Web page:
Proposed changes to the Student and Exchange Visitor Program have been announced on 2 December, providing a more flexible approach for management of overseas students as well as more opportunities for their spouses and children to study in the US.
As stated in the announcement, the changes would eliminate the limit of 10 designated school officials to nominate for oversight of campuses for a more flexible approach.
This means school officials would be provided with more flexibility in making decisions on the number of designated school officials (DSOs). The DSOs are dedicated resources at schools certified for Student and Exchange Visitor Program (SEVP). They help nonimmigrant students under F-1 and M-1 student visa maintain their status, fill out important government forms and obtain benefits while in the US.
The proposed changes in the notice of proposed rulemaking also include allowing dependents and spouses of overseas students holding F-1 or M-1 visas to study at a SEVP-certified school as long as it is less than full-time.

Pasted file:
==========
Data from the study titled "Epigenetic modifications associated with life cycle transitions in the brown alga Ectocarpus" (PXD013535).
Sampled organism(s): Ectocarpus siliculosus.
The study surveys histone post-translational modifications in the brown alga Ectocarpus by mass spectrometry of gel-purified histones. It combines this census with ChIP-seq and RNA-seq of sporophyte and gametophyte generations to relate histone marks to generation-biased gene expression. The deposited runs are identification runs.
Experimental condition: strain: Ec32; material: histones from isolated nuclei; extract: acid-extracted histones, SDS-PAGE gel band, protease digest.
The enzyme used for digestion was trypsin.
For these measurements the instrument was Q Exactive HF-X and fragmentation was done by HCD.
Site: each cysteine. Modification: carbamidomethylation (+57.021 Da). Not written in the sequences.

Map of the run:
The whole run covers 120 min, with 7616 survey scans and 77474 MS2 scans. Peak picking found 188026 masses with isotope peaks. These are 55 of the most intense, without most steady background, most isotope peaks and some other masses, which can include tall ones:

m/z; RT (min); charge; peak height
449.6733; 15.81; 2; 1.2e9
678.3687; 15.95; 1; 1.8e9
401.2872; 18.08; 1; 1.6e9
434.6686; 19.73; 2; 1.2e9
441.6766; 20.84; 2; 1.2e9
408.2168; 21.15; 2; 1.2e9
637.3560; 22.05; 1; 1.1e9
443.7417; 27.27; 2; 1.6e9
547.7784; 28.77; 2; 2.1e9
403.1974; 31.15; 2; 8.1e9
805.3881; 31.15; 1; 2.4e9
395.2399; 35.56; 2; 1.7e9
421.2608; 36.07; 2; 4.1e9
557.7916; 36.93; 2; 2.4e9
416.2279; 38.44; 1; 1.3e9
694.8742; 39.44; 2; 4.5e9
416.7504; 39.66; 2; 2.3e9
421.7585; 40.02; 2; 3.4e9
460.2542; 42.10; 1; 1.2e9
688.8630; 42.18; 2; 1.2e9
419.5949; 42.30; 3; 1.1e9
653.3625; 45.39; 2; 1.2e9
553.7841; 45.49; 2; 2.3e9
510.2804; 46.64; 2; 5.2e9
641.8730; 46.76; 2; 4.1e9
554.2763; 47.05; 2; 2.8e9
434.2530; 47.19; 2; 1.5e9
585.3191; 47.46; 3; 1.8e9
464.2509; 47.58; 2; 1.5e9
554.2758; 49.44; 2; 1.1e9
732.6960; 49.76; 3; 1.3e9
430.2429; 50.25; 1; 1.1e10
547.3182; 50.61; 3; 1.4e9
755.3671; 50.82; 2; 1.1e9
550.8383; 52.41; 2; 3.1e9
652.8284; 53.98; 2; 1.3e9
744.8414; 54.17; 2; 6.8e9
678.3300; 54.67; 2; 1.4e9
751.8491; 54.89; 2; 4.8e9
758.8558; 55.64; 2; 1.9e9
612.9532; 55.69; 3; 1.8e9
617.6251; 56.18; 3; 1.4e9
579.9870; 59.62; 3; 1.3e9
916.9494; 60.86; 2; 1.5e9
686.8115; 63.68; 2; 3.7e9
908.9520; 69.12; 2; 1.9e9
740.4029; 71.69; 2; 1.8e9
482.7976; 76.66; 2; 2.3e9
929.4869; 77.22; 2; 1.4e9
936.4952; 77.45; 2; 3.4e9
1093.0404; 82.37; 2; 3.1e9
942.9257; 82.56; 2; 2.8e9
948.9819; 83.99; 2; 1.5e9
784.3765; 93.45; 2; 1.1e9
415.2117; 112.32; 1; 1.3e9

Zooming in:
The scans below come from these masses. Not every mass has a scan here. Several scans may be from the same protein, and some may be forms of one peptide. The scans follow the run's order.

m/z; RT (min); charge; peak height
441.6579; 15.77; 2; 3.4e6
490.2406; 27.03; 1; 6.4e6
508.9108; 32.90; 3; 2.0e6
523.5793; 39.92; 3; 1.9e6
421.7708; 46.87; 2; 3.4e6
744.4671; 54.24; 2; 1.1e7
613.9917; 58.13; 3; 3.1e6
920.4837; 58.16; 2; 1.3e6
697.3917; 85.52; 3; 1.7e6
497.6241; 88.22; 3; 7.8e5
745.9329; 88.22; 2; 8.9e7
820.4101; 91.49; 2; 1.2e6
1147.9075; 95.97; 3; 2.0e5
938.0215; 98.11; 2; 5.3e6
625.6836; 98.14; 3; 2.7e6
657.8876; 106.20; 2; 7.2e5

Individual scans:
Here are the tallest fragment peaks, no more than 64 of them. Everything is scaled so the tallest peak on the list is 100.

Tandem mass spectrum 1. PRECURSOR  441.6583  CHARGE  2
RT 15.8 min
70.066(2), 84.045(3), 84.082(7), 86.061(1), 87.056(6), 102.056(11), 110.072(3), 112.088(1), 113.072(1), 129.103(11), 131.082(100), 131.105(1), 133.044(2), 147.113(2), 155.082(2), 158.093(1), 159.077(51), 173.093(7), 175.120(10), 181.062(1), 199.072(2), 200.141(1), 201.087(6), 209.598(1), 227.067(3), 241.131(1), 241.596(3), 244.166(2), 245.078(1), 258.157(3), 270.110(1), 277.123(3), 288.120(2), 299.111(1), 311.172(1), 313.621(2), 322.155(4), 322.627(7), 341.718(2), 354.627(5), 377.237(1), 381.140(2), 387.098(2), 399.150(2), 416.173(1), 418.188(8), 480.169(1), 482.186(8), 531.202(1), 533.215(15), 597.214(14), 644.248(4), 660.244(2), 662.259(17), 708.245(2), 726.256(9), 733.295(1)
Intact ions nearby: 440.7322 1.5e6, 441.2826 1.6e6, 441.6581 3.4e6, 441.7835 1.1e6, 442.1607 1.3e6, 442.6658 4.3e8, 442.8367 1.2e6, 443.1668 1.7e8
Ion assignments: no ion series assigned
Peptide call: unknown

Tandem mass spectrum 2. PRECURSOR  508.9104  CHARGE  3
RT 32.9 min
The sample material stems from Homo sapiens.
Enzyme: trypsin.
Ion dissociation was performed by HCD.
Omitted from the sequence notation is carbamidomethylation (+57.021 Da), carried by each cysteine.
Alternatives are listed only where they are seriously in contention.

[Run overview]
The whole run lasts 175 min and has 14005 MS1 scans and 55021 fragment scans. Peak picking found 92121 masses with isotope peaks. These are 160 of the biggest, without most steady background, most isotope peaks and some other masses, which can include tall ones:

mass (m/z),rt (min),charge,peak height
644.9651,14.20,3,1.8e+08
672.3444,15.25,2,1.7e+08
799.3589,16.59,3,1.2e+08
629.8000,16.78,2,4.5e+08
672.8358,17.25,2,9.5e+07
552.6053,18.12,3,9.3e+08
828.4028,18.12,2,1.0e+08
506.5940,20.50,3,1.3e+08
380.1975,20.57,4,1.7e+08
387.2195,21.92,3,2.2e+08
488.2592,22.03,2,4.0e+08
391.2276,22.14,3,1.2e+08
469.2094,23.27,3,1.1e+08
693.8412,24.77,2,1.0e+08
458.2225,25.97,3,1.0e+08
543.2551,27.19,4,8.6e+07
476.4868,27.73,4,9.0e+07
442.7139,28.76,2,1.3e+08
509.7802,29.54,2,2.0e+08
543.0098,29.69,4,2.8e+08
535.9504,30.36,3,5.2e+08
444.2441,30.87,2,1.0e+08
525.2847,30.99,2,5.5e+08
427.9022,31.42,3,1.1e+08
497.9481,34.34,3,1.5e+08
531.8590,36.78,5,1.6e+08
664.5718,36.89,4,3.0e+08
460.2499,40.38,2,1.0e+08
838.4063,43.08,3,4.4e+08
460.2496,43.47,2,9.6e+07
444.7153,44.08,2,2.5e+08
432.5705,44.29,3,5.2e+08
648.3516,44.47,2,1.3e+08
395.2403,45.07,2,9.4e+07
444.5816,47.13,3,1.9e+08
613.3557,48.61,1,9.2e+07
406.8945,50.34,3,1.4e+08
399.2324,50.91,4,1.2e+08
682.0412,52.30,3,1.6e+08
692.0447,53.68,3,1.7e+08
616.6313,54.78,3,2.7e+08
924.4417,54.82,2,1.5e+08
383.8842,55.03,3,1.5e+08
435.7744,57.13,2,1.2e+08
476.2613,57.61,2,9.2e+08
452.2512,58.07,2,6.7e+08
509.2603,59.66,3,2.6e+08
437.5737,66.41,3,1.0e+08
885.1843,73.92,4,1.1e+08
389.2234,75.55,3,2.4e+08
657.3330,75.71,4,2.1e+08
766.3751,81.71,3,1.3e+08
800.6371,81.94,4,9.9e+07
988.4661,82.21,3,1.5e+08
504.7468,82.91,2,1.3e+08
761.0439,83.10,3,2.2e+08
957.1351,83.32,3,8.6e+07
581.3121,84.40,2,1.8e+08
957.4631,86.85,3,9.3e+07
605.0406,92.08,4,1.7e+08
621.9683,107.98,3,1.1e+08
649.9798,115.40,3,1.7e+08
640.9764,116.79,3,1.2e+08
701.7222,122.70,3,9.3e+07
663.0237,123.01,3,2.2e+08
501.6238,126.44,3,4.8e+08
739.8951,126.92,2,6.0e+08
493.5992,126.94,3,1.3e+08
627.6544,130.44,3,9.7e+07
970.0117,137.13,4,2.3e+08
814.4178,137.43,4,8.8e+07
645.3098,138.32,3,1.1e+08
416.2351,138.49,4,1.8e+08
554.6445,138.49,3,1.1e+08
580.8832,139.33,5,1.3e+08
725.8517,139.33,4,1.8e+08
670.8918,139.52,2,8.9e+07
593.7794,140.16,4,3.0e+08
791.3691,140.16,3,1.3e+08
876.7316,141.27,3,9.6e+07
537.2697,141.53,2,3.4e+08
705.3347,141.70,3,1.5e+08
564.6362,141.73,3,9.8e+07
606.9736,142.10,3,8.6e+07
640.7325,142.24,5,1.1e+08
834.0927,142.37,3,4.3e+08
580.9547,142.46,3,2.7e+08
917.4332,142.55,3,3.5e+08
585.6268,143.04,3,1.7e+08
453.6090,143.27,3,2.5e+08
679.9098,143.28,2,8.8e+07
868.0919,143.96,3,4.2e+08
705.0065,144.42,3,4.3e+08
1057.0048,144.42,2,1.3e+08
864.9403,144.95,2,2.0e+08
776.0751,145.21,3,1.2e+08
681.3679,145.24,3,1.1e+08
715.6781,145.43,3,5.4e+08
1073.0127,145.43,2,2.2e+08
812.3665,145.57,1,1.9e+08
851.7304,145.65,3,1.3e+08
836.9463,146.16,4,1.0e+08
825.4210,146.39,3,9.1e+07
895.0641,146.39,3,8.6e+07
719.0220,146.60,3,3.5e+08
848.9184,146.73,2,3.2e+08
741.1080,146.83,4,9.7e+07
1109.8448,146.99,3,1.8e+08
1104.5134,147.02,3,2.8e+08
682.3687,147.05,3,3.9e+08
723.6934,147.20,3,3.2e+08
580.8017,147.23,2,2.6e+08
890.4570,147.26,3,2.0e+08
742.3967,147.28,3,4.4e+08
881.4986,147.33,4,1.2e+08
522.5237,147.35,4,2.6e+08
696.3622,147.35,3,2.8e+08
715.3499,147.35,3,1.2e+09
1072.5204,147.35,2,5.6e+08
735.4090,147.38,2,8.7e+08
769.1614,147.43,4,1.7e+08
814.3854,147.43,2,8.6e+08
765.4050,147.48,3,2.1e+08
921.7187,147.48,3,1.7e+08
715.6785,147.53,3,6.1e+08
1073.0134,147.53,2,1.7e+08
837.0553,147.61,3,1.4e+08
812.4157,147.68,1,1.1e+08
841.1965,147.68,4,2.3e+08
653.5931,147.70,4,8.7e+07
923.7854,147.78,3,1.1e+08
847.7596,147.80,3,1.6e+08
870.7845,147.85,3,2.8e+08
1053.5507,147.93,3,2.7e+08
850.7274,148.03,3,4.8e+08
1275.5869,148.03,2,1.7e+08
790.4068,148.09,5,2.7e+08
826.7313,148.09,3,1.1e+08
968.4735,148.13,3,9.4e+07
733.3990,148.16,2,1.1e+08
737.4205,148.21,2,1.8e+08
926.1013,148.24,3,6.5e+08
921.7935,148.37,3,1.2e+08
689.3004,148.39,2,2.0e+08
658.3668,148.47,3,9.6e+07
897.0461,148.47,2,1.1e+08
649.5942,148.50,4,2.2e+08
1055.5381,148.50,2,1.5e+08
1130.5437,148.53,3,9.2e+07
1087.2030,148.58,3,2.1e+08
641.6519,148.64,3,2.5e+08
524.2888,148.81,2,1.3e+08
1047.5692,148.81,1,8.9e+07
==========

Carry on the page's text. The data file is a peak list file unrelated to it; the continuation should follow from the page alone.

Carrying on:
“These proposed changes will provide greater incentives for international students to study in the United States by broadening study opportunities for their spouses and children,” said SEVP Director Louis Farrell.
According to the announcement, the changes, proposed by US Immigration and Customs Enforcement (ICE) based on recommendations boosted by the Department of Homeland Security’s Homeland Security Academic Advisory Council, build on a series of reforms designed to the commitment to attracting international students while maintaining national security standards.
The proposed rule has been submitted for publication to the Federal Register and is open for public comment until 21 January 2014.
03 December 2013